Updated 07 November 2014

Green tips and shoots 2

Wind instruments harbour germs, so clean them well and don't share - and avoid the business end of a vuvuzela!


Our monthly EnviroHealth roundup of fresh tips and trends, plucked from the latest research.

Don't share wind instruments, and clean them well after use.
Germs linger for up to several days on instruments such as clarinet, flute and saxophone. Living bacteria, mould or yeast were found on every instrument. When E. coli, Staphylococcus and a deactivated strain of tuberculosis were applied to a clarinet, the bacteria survived a few days to nearly two weeks. Wooden reeds and mouthpieces harboured the greatest quantities of bacteria.

Another note on the topic of musical instruments: each blast from a vuvuzela creates a "spittle shower" distributing 4 million droplets a second, a similar rate to a sneeze. In crowded venues such as soccer stadiums, one person blowing on a vuvuzela could infect many others with airborne illnesses like flu or TB. So don’t use these instruments if you’re sick, and stay away from their business ends (which aren’t good for your ears either). 

Avoid smokey environments
We already knew smoke of all kinds wasn't good for us, but now isocyanic acid has been detected in smoke from cigarettes, wildfires and indoor cooking fires. Isocyanic acid dissolves easily in water, which means it also enters our systems easily via the moist membranes of our eyes and respiratory pathways. Health effects of isocyanic acid aren't fully known, but it is part of a chemical pathway associated with cataracts and inflammation that can lead to cardiovascular disease and rheumatoid arthritis. 

Avoid using polystyrene foam containers.
The chemical styrene, found in polystyrene foam cups and take-away containers, has been added to the list of possible human carcinogens. That means we don’t know for sure if it contributes to cancer risk, but it’s a suspect and avoiding it when possible is a reasonable precaution.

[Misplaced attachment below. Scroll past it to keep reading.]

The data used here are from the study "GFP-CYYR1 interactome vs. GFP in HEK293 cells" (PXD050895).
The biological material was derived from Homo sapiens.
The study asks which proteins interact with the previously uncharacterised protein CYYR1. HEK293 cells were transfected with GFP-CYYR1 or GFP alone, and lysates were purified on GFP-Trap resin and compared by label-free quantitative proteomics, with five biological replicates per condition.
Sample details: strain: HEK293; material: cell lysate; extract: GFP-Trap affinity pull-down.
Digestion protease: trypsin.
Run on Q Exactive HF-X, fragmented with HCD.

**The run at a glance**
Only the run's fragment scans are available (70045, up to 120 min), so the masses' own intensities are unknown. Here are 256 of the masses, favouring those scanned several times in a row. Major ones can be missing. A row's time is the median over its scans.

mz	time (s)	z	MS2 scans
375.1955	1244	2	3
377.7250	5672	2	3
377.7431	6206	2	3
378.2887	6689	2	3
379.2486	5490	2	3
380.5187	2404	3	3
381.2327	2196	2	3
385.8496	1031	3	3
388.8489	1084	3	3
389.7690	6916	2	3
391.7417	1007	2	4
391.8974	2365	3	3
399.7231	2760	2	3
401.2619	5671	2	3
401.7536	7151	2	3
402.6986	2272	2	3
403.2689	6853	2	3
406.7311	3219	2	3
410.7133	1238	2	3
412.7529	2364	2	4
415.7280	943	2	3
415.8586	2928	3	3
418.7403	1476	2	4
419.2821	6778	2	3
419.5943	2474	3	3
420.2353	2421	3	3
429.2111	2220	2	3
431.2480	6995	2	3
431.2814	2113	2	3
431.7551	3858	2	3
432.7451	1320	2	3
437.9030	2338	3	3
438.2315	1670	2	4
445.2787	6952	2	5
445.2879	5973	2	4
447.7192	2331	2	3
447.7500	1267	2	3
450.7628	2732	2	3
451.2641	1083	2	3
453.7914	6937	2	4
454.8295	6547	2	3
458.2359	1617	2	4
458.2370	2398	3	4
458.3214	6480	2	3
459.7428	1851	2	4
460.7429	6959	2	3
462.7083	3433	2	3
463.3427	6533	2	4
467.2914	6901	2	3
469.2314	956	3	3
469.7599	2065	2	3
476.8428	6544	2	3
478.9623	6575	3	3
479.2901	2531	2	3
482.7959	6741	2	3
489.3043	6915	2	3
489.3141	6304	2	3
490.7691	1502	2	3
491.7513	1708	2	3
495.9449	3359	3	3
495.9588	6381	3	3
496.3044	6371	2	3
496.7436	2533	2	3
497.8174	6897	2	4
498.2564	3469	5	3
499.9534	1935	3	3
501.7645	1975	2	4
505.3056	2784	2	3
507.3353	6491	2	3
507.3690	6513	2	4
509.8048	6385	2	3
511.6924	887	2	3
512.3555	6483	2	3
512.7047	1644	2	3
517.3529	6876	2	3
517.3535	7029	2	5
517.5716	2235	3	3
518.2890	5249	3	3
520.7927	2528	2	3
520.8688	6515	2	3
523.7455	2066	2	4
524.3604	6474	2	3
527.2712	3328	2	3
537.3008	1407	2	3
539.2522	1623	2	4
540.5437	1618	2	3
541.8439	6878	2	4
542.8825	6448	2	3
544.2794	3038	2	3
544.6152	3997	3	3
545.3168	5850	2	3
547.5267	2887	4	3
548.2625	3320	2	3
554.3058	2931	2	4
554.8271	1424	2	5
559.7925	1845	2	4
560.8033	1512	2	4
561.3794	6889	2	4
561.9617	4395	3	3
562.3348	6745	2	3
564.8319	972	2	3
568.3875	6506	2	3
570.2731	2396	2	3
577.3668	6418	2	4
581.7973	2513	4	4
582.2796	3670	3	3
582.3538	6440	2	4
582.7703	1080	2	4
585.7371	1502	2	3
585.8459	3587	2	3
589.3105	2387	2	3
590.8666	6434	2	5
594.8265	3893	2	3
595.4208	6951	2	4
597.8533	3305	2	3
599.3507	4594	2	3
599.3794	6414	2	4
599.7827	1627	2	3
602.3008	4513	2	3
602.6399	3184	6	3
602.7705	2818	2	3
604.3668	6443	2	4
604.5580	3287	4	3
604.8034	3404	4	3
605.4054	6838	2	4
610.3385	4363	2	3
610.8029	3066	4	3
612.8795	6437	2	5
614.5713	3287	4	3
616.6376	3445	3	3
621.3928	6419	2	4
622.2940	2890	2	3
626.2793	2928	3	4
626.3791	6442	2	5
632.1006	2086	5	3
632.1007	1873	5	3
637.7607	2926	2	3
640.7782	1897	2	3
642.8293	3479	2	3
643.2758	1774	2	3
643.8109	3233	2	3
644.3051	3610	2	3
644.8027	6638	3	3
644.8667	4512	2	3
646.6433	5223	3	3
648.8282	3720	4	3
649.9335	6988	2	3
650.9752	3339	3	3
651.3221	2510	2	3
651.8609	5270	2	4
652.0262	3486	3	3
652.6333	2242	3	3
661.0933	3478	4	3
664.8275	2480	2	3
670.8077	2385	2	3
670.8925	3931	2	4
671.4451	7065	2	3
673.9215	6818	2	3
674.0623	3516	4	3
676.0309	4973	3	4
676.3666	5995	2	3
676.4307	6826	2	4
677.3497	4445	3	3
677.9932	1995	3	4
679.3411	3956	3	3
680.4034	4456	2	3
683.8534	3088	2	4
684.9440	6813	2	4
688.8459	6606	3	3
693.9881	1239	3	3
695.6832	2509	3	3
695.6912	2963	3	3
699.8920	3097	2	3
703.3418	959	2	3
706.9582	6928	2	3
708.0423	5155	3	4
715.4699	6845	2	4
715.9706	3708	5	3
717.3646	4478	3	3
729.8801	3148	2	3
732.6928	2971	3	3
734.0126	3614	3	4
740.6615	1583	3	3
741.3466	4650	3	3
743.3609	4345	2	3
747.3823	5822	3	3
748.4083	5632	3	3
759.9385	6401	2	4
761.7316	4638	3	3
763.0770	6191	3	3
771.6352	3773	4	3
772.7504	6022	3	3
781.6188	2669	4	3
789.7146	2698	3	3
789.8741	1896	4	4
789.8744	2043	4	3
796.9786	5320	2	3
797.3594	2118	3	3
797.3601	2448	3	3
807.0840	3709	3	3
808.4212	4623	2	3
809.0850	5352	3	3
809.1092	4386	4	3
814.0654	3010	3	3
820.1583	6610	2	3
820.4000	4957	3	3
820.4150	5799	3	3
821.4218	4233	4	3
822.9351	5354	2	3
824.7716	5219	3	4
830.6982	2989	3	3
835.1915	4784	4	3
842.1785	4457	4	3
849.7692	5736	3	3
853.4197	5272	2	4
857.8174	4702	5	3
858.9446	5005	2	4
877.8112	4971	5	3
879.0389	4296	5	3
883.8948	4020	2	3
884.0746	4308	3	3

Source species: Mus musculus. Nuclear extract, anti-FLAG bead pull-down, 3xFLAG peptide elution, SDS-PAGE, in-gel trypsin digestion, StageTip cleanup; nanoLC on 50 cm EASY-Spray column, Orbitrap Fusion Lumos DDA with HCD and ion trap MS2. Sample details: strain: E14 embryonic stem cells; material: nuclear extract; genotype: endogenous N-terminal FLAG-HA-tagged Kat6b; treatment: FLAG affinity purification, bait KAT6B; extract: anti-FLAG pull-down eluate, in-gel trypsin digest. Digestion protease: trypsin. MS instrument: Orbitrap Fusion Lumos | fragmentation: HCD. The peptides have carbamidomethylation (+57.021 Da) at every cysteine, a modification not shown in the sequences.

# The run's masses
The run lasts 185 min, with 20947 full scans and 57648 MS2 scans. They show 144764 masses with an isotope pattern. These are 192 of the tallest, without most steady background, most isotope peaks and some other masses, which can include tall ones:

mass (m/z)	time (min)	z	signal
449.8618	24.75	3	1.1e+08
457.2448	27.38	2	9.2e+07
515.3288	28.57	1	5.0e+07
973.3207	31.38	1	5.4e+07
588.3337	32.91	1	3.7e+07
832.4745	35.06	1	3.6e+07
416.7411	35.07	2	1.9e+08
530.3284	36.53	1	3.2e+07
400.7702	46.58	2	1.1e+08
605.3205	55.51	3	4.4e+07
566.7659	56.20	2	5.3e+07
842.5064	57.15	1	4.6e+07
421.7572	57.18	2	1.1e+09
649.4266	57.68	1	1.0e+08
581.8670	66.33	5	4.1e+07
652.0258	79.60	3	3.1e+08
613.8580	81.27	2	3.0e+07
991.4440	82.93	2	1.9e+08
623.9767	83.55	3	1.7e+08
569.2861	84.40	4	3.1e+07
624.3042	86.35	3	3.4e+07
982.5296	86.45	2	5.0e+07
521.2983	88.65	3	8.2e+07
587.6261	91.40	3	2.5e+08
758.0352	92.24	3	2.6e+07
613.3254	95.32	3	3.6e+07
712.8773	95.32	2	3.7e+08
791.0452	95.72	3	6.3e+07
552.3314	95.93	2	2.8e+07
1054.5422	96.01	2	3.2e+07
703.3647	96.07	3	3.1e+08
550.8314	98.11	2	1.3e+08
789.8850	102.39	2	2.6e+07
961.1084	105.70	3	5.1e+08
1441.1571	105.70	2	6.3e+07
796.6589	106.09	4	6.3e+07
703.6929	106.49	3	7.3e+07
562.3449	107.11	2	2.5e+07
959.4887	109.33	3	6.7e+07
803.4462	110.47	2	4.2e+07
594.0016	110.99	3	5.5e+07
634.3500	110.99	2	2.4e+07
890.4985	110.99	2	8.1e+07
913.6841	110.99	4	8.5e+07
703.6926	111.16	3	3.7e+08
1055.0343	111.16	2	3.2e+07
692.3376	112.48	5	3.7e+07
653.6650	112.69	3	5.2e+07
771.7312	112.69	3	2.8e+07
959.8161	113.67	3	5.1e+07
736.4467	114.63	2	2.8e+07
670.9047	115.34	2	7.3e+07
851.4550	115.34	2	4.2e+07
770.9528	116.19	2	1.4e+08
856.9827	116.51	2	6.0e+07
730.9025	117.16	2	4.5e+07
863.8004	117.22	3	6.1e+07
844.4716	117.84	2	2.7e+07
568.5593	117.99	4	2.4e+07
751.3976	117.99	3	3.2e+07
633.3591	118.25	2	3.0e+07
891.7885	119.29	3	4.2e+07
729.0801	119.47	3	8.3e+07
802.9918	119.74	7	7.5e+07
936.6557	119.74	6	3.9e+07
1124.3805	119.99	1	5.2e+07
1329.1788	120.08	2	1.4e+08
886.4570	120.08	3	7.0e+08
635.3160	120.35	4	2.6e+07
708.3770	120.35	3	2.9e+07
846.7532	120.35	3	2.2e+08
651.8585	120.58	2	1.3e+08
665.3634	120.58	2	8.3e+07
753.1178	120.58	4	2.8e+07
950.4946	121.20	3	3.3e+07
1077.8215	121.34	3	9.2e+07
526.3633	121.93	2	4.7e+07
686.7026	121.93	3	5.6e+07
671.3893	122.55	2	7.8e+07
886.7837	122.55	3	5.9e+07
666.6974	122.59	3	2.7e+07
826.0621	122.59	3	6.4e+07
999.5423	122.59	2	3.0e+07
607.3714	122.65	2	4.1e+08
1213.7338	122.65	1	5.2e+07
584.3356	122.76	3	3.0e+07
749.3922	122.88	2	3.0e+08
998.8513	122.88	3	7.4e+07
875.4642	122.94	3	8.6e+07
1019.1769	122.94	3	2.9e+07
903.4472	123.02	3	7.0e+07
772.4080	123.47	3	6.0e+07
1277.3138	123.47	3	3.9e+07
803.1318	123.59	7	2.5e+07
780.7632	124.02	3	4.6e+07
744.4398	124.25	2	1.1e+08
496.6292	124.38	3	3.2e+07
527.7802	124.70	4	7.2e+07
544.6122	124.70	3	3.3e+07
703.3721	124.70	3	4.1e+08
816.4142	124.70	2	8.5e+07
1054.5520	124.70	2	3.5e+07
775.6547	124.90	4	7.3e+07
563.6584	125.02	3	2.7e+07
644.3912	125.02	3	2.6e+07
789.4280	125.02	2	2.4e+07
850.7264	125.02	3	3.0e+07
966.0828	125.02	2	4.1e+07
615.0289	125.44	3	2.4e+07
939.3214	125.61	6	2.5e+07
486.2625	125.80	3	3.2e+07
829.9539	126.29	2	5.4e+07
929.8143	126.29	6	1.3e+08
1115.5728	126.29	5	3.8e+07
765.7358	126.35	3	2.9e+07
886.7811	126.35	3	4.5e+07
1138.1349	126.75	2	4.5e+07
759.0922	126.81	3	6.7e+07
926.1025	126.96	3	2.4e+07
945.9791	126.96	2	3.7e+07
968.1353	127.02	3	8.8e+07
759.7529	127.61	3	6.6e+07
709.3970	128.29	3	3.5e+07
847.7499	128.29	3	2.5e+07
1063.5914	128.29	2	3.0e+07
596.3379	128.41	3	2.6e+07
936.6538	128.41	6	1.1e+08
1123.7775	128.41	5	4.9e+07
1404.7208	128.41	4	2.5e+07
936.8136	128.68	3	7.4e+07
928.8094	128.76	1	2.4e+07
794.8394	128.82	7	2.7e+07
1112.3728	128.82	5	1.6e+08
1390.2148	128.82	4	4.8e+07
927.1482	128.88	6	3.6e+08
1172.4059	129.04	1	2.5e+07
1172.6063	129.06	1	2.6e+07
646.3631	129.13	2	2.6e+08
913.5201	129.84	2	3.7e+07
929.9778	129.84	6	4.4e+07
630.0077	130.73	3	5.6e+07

Studies, particularly on workers manufacturing styrene-containing products and thus exposed to higher than normal levels of the chemical, suggest that it damages white blood cells and may raise the risk of cancers such as leukaemia and lymphoma.

To avoid foam containers:

  • Choose ceramic and glass for food and beverage containers.
  • For small children, tin cups and plates are also an option.
  • For parties and large catering events, paper cups and plates are a better choice than foam.
  • Containers made from harder plastics are acceptable, but as a general cautionary health rule, avoid using them for hot foods and drinks.

Styrene is also found in insulation, fiberglass, plastic pipes, automobile parts, carpet backing – and cigarette smoke. Exposure to styrene from smoking is an estimated 10 times that from all other sources.

Polystyrene of various kinds also does not biodegrade well and is not often recycled; it is a serious form of solid waste in the environment.

- Olivia Rose-Innes, EnviroHealth Editor, June 2011, Health24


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